Repro-Briefs: The Lesser-Noticed Abortion Battles

Robin Marty

Wisconsin still can't get emergency contraception to rape victims, Florida tries to get judges to tell pregnant teenagers they should give their babies up for adoption and more stories that went under the radar.

Mandatory ultrasounds, fetal pain bills, and ridiculous waiting periods.  We watched a lot of anti-choice legislation get passed in the 2010 session, but here are a few losses and victories that may have been missed among the more headline-grabbing fights for reproductive choice.

North Dakota

It’s been a while since the Dakotas have had a ballot measure to get them fired up against abortion.  That appears to be the plan with the recently introduced “Skull Crushing and Decapitation Ban Act.”  The ban is an effort to save a “living unborn child,” according to the initiative petition, and has such wonderfully vague language as:

1. “Decapitation” means serious bodily injury in which a person uses any instrument or procedure to grasp the skull or neck of a living unborn child for the purpose of separating the skull from the neck

Appreciate our work?

Rewire is a non-profit independent media publication. Your tax-deductible contribution helps support our research, reporting, and analysis.


2. “Skull Crushing” means seriously bodily injury in which a person uses any instrument or procedure to grasp the skull of a living unborn child for the purpose of compressing or collapsing the skull in a life-endangering manner.

that it could likely be applied to almost any procedure that isn’t a medical abortion.

The Secretary of State approved the proposed petition, which now needs approximately 13,000 valid local registered voter signatures to make it onto the ballot.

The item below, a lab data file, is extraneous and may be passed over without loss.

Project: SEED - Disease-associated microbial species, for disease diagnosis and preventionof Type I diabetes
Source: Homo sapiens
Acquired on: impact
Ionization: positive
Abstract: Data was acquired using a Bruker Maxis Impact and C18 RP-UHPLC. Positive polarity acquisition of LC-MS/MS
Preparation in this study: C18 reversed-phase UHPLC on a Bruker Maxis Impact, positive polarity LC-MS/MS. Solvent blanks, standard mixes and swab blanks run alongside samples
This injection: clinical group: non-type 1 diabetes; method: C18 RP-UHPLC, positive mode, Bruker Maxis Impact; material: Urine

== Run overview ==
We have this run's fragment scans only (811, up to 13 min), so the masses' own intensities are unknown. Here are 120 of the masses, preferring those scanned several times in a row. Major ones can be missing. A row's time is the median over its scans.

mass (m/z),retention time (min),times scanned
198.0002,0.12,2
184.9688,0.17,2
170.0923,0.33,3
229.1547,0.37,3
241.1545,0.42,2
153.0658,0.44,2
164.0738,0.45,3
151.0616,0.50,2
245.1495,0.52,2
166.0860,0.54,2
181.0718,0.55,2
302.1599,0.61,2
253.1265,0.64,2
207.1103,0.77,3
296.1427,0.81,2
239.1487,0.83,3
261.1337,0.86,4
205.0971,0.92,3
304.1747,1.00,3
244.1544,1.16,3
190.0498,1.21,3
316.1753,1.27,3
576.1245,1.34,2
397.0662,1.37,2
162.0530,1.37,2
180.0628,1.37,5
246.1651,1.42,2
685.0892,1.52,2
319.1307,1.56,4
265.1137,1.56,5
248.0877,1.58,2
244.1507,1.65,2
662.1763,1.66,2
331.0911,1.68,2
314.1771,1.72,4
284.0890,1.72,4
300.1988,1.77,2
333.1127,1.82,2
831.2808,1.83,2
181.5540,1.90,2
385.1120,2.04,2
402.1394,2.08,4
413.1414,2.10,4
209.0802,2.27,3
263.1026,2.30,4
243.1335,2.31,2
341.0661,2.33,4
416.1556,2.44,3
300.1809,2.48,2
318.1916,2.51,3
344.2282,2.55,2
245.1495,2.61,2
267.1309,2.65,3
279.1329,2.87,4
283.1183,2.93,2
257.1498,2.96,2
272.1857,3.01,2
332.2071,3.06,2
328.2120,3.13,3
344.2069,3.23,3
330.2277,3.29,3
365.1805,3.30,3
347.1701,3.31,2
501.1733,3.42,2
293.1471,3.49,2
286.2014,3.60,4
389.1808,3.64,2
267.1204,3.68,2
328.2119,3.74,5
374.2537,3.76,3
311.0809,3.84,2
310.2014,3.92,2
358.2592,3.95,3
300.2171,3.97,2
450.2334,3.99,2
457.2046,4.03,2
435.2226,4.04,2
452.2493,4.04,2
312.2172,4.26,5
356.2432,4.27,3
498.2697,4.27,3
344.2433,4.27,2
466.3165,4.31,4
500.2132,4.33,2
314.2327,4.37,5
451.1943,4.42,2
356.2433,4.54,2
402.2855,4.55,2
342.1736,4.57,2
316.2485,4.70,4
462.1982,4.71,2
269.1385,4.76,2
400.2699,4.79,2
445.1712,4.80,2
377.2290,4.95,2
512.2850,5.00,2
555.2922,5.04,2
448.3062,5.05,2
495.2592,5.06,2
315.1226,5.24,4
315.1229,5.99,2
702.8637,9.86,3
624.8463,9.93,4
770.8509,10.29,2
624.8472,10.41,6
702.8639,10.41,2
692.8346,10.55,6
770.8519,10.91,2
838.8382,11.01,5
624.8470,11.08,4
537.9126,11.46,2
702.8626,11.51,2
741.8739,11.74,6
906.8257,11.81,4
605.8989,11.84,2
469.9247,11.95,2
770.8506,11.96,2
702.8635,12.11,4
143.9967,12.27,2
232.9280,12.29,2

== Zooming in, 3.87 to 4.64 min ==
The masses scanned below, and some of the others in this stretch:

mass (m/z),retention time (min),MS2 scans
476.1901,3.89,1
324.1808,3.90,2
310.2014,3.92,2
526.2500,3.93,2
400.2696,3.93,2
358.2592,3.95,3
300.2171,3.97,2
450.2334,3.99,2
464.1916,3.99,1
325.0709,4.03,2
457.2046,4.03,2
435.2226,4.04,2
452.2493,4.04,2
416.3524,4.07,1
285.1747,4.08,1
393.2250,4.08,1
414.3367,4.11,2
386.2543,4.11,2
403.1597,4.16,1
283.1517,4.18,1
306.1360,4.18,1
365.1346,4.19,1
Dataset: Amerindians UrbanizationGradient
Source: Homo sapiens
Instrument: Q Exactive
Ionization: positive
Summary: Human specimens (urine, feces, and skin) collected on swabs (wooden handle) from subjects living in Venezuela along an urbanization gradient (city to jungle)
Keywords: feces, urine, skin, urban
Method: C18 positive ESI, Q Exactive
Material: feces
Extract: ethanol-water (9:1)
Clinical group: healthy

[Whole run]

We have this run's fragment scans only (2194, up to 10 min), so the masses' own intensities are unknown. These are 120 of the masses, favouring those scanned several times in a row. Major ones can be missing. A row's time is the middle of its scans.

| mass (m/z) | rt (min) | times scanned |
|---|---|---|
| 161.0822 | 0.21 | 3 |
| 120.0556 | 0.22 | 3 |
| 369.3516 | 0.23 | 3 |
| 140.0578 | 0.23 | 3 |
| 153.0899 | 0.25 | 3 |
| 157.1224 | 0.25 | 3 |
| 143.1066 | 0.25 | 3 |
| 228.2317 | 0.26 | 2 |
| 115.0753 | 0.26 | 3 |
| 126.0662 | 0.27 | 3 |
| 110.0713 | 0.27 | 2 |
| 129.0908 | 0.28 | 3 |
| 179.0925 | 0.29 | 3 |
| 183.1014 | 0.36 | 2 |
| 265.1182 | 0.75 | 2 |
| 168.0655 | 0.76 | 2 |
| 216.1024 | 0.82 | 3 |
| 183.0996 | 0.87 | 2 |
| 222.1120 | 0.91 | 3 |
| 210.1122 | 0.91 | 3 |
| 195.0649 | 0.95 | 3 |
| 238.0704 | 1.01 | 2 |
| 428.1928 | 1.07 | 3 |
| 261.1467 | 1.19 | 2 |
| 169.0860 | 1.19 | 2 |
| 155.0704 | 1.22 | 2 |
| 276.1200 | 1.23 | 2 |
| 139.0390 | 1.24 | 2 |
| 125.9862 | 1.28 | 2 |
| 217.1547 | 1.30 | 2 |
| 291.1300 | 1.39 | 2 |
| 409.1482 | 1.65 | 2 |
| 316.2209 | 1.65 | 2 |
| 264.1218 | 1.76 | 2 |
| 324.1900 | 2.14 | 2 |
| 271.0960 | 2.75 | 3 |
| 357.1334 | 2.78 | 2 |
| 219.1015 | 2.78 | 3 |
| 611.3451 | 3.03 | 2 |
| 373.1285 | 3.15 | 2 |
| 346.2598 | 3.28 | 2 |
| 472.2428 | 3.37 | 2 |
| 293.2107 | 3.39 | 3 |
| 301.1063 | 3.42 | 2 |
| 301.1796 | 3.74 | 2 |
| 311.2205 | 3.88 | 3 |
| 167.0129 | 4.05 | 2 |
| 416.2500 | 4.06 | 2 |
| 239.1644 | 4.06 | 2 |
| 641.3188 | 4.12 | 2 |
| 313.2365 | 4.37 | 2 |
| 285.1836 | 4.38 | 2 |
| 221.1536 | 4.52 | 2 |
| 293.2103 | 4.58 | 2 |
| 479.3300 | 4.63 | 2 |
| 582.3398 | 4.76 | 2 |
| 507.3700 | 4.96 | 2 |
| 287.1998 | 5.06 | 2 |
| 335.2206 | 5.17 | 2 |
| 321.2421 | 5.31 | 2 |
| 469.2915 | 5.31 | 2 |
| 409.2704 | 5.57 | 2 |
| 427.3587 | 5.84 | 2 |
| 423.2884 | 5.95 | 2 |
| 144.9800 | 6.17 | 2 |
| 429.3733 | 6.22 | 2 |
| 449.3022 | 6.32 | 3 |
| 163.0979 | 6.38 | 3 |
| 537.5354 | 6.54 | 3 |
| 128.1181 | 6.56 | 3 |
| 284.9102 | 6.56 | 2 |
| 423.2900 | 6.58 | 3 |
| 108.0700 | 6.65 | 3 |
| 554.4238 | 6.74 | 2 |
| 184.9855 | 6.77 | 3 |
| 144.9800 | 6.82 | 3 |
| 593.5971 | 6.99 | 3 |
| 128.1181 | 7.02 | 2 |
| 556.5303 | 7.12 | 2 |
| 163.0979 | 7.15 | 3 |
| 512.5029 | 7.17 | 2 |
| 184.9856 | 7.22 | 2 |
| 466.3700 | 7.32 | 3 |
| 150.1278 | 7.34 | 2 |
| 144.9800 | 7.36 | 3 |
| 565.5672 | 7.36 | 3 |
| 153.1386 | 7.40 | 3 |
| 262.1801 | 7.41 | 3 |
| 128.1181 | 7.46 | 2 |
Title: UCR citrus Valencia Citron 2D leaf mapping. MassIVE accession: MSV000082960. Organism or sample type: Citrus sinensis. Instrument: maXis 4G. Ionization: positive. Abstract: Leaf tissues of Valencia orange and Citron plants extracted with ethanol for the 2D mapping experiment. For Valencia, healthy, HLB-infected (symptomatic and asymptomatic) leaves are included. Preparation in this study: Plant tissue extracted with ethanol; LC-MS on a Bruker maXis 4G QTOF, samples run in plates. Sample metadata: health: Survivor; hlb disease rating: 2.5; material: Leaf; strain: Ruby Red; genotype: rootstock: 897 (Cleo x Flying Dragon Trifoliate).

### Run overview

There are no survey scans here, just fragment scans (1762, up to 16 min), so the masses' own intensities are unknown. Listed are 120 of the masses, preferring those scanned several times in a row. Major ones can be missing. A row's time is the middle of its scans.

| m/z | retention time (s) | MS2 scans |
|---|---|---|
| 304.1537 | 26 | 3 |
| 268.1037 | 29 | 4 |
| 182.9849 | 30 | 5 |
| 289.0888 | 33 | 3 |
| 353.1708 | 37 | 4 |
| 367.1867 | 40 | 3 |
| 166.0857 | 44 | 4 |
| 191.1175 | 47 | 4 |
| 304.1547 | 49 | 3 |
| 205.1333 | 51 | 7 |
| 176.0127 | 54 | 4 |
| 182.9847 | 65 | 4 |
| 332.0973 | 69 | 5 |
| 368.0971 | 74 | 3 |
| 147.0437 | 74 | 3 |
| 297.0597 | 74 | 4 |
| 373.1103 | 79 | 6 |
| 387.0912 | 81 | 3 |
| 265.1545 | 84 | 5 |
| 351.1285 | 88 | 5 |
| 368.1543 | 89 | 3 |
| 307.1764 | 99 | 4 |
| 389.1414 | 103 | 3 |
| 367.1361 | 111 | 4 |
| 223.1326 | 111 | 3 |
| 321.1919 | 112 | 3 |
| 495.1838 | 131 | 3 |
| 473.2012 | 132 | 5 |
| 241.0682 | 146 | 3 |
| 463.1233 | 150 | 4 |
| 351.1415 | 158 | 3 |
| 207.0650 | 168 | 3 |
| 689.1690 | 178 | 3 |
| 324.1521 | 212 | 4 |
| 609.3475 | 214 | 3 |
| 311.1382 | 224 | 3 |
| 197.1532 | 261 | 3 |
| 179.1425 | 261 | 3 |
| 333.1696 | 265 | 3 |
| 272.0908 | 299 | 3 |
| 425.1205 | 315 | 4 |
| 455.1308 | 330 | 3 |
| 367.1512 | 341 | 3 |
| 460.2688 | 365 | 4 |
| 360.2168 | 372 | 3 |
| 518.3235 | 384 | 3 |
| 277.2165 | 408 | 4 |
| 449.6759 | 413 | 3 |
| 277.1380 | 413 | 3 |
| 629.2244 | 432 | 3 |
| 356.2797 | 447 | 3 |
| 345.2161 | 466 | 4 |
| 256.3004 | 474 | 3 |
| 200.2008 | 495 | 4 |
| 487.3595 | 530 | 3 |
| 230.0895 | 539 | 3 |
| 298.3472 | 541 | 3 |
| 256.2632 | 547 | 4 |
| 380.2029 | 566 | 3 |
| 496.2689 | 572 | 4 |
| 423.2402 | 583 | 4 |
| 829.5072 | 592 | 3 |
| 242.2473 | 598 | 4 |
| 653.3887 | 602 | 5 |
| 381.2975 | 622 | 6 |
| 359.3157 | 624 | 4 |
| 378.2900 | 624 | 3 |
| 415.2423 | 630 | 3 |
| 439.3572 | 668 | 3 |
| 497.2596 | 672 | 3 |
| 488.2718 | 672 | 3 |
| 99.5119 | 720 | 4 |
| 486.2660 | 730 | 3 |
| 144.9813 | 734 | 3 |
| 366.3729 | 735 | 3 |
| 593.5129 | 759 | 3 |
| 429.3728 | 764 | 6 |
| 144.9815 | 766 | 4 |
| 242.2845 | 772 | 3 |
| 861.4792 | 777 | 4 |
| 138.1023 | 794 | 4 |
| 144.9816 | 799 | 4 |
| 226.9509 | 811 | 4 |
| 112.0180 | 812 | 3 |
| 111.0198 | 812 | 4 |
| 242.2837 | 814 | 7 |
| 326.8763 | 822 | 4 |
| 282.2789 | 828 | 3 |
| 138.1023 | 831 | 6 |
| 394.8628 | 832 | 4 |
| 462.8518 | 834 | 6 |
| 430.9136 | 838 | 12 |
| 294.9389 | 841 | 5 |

Although Wisconsin has some terrific programs in place like Compassionate Care and now the Healthy Youth Initiative, getting them implemented properly can still be a problem.  Compassionate Care, a program to ensure victims of sexual assault have access to emergency contraception, was passed two years ago, but it appears some hospitals still aren’t getting with the program, according to the Wisconsin Radio Network.

Emergency contraception is still not available at all Wisconsin hospitals, according to a new survey. Two years after Compassionate Care for Rape Victims became law, a survey by the Wisconsin Alliance for Women’s Health finds twenty-two percent of state hospitals are not complying.

“We weren’t totally surprised that many hospitals were lacking resources they needed, to truly comply with the law,” says the Alliance’s Sara Finger. “It just goes to show that there’s more work to be done, to educate and empower hospitals.”

Sara Finger with the Alliance says they’re distributing a comprehensive compliance tool kit to every emergency room and sexual assault nurse examiner in the state to help overcome a lack of resources. Other hospitals continue to object to the law, citing “provider beliefs.” Finger says that’s a matter for education. “The AMA, the American College of Obstetricians and Gynecologists, the American Public Health Association, the AMA, all agree that emergency contraception is the standard of care to provide a rape victim in preventing a pregnancy from her attacker.”

South Carolina

Still, we do get to find some small victories here and there.  In South Carolina, an attempt to pass a personhood amendment via bureaucratic hocus pocus after it had been stalled in the legislature got completely shut down, with even Republican leaders chastising the maneuvering.

The Senate put turned back a bid Tuesday to bring anti-abortion legislation to debate on the Senate floor – an effort by an Upstate Republican to bypass stalled hearings at both the subcommittee and full committee levels.